Of course we do have the Sanctions and Anti-Money Laundering Act 2018, but that simply provides the facility for the creation of future Regulations along the lines of the current ones – it contains no compulsion (“An appropriate Minister may by regulations make provision…”). Even when you turn to Schedule 2, which contains the detail, the jaundiced-eyed among us will note that “[money laundering] regulations… may do any thing mentioned in paragraphs 2 to 17…”, suggesting a pick-and-mix approach in the future. May, may, may – no must, or even should.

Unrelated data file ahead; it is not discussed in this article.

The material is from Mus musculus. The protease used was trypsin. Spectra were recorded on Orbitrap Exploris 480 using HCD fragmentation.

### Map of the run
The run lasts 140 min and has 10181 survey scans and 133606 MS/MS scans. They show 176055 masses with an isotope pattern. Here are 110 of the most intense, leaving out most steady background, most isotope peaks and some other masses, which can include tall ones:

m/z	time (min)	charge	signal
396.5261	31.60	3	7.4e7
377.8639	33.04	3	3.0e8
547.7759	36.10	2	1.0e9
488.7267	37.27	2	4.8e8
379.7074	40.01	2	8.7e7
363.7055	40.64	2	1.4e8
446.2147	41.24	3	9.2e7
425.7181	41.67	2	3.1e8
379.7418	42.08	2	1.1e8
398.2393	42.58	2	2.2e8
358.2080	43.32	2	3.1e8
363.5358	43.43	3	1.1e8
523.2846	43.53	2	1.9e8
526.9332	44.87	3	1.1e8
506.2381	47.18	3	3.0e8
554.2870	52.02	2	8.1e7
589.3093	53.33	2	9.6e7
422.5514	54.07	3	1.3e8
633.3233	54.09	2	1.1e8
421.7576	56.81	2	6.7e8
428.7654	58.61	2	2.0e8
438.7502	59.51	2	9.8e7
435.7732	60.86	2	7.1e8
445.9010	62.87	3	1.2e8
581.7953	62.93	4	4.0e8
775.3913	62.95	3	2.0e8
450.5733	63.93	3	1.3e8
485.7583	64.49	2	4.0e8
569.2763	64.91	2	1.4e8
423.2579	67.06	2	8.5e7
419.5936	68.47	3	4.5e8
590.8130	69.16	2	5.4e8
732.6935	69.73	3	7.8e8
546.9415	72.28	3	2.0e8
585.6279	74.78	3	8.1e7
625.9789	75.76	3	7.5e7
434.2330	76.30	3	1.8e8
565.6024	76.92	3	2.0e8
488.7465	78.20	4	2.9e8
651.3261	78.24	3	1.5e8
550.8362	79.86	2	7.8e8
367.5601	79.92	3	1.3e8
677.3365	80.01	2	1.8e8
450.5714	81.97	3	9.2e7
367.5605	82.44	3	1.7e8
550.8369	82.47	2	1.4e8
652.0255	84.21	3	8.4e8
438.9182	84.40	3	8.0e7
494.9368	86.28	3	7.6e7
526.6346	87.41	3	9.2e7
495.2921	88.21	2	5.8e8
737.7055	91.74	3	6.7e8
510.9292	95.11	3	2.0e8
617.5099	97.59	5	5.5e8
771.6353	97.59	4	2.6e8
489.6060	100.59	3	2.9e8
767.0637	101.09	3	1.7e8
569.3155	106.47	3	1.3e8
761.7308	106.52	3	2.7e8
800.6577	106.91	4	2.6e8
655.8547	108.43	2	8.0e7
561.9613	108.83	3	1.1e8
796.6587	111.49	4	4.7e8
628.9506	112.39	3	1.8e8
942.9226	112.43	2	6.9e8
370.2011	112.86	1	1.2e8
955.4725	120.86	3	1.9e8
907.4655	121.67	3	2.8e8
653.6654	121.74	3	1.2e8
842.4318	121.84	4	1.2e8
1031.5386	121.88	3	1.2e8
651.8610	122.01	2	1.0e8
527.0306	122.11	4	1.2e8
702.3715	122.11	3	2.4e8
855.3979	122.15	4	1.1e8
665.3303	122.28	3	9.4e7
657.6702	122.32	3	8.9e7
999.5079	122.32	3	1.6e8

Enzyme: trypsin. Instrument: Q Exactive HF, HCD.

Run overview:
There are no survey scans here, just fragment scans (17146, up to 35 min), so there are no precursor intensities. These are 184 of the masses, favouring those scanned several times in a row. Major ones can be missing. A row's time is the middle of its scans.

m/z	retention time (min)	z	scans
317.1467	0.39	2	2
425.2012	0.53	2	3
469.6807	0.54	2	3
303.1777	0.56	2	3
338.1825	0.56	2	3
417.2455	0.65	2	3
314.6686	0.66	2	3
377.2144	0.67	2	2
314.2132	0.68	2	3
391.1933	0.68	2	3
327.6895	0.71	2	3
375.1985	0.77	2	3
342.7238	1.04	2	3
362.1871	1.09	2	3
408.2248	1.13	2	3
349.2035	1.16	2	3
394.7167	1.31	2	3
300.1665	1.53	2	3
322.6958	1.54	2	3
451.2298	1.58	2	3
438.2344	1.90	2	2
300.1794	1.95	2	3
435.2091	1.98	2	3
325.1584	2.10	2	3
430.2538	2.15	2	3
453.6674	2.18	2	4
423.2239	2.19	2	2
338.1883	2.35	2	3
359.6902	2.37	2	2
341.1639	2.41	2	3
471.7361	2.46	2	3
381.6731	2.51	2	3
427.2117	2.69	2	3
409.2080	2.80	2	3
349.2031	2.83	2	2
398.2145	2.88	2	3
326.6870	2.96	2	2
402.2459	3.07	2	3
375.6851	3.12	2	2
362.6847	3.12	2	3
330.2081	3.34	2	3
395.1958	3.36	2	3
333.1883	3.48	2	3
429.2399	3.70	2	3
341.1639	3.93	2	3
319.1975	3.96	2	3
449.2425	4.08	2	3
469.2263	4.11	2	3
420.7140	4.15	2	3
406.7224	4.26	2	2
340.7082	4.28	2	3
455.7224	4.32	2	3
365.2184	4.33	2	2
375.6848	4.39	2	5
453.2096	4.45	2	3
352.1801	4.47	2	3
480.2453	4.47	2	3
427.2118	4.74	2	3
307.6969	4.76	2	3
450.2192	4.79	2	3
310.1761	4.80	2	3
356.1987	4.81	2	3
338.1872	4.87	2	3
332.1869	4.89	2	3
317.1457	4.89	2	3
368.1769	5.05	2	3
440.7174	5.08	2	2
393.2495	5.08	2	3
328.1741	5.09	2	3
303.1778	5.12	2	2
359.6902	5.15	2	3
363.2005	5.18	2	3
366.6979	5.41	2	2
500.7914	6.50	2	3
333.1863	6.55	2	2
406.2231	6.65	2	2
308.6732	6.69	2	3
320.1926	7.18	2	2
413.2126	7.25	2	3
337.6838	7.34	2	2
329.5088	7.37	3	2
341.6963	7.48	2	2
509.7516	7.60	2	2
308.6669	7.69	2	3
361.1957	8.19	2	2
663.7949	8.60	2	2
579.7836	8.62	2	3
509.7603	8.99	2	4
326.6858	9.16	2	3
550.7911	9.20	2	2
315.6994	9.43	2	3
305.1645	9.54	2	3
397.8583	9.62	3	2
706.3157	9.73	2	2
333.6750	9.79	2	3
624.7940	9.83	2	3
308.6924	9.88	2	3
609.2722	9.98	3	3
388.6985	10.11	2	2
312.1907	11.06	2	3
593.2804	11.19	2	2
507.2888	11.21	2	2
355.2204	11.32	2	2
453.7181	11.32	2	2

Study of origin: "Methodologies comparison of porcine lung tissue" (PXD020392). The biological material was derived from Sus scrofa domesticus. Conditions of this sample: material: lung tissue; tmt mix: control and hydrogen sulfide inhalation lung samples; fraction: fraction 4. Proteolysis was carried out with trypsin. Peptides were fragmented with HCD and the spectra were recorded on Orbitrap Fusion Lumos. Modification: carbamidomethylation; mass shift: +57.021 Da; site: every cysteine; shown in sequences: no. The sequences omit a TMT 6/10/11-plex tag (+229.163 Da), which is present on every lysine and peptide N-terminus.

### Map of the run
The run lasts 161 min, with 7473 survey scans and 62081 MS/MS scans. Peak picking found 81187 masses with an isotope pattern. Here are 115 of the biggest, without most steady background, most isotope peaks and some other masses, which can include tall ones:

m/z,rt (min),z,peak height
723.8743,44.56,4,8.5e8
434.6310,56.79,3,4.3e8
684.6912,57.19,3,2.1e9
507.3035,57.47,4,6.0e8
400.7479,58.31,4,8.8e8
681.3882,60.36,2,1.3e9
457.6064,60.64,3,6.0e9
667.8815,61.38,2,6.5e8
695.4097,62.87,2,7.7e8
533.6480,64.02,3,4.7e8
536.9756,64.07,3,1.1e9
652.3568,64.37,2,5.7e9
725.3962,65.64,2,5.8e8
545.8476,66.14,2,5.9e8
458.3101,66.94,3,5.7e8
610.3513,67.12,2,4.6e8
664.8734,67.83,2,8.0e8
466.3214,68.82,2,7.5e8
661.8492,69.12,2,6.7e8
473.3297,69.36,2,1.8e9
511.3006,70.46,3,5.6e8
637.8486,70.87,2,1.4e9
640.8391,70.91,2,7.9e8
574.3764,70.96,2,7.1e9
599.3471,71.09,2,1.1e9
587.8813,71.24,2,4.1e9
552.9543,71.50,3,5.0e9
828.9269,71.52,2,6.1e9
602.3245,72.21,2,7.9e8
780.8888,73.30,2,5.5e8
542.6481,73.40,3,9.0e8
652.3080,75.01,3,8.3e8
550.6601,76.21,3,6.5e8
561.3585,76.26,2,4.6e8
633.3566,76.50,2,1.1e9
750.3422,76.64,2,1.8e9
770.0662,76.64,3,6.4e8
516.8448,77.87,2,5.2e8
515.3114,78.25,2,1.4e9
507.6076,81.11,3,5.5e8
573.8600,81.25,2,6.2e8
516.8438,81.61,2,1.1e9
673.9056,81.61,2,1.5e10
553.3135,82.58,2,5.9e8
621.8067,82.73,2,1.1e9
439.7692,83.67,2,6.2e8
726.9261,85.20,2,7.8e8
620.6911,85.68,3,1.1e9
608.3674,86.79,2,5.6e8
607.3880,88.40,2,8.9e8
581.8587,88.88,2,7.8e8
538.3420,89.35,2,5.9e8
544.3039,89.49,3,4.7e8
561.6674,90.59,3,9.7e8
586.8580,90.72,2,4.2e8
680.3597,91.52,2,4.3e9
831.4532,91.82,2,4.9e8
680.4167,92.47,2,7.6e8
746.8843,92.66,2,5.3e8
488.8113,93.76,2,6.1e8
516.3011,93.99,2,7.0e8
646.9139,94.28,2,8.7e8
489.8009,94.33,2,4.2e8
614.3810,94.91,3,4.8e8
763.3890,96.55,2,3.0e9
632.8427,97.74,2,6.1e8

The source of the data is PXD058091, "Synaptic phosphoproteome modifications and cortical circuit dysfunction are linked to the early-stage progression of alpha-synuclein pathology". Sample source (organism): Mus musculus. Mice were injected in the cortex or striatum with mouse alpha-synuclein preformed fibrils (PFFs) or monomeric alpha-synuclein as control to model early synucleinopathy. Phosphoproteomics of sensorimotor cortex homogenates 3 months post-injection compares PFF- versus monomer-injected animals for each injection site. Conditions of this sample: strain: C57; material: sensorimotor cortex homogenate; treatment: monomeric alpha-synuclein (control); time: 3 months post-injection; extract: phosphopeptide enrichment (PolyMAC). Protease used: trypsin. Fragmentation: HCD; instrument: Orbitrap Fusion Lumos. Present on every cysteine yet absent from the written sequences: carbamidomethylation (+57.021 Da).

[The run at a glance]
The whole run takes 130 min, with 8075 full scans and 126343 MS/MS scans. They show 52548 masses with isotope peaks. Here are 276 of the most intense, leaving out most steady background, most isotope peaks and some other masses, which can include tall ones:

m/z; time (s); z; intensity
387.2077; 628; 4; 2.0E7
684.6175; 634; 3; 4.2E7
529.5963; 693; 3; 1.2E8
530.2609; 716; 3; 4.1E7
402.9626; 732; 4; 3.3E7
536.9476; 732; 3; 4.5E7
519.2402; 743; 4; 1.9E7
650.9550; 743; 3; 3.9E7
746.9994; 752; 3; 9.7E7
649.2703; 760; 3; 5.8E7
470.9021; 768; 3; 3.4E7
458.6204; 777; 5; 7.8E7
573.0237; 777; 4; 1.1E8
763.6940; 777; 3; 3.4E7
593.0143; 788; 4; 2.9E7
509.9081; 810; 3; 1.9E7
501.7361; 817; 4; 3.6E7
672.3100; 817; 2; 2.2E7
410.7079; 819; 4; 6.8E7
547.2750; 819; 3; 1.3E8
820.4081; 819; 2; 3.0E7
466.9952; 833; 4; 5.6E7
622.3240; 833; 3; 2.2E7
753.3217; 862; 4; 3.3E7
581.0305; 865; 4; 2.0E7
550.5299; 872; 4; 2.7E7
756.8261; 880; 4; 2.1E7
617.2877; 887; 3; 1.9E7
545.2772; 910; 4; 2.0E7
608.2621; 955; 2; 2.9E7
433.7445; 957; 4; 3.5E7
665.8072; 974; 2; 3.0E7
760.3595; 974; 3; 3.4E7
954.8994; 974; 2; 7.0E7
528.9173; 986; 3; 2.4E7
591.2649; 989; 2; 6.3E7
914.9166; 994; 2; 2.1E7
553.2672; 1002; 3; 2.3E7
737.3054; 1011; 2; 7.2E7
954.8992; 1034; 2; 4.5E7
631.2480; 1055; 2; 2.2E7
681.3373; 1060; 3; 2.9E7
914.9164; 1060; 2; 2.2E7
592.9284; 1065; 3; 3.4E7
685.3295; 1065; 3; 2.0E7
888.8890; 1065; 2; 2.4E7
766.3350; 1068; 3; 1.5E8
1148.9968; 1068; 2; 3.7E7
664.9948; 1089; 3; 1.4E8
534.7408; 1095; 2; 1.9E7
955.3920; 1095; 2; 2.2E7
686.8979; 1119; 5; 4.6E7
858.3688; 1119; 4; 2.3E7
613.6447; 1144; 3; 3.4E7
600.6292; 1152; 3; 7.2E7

Those of you with legal training, can you help? Have I missed something crucial? Or is it that the government has run out of time/inclination to expend any more energy on AML and will simply let the current Regs run their course and get around to dismantling them at a later date? As we know – thanks to terrific work by the team at RUSI – the government is already lagging behind on its own Economic Crime Plan, with 9% of actions overdue and 3% completely inactive. My fear, of course, is that without the threat of EU sanctions for failure to implement their AML directives, the UK’s determination to be a “pre-eminent financial centre” and an “open and attractive market” will see AML obligations quietly (or perhaps openly gleefully) elbowed out of the way.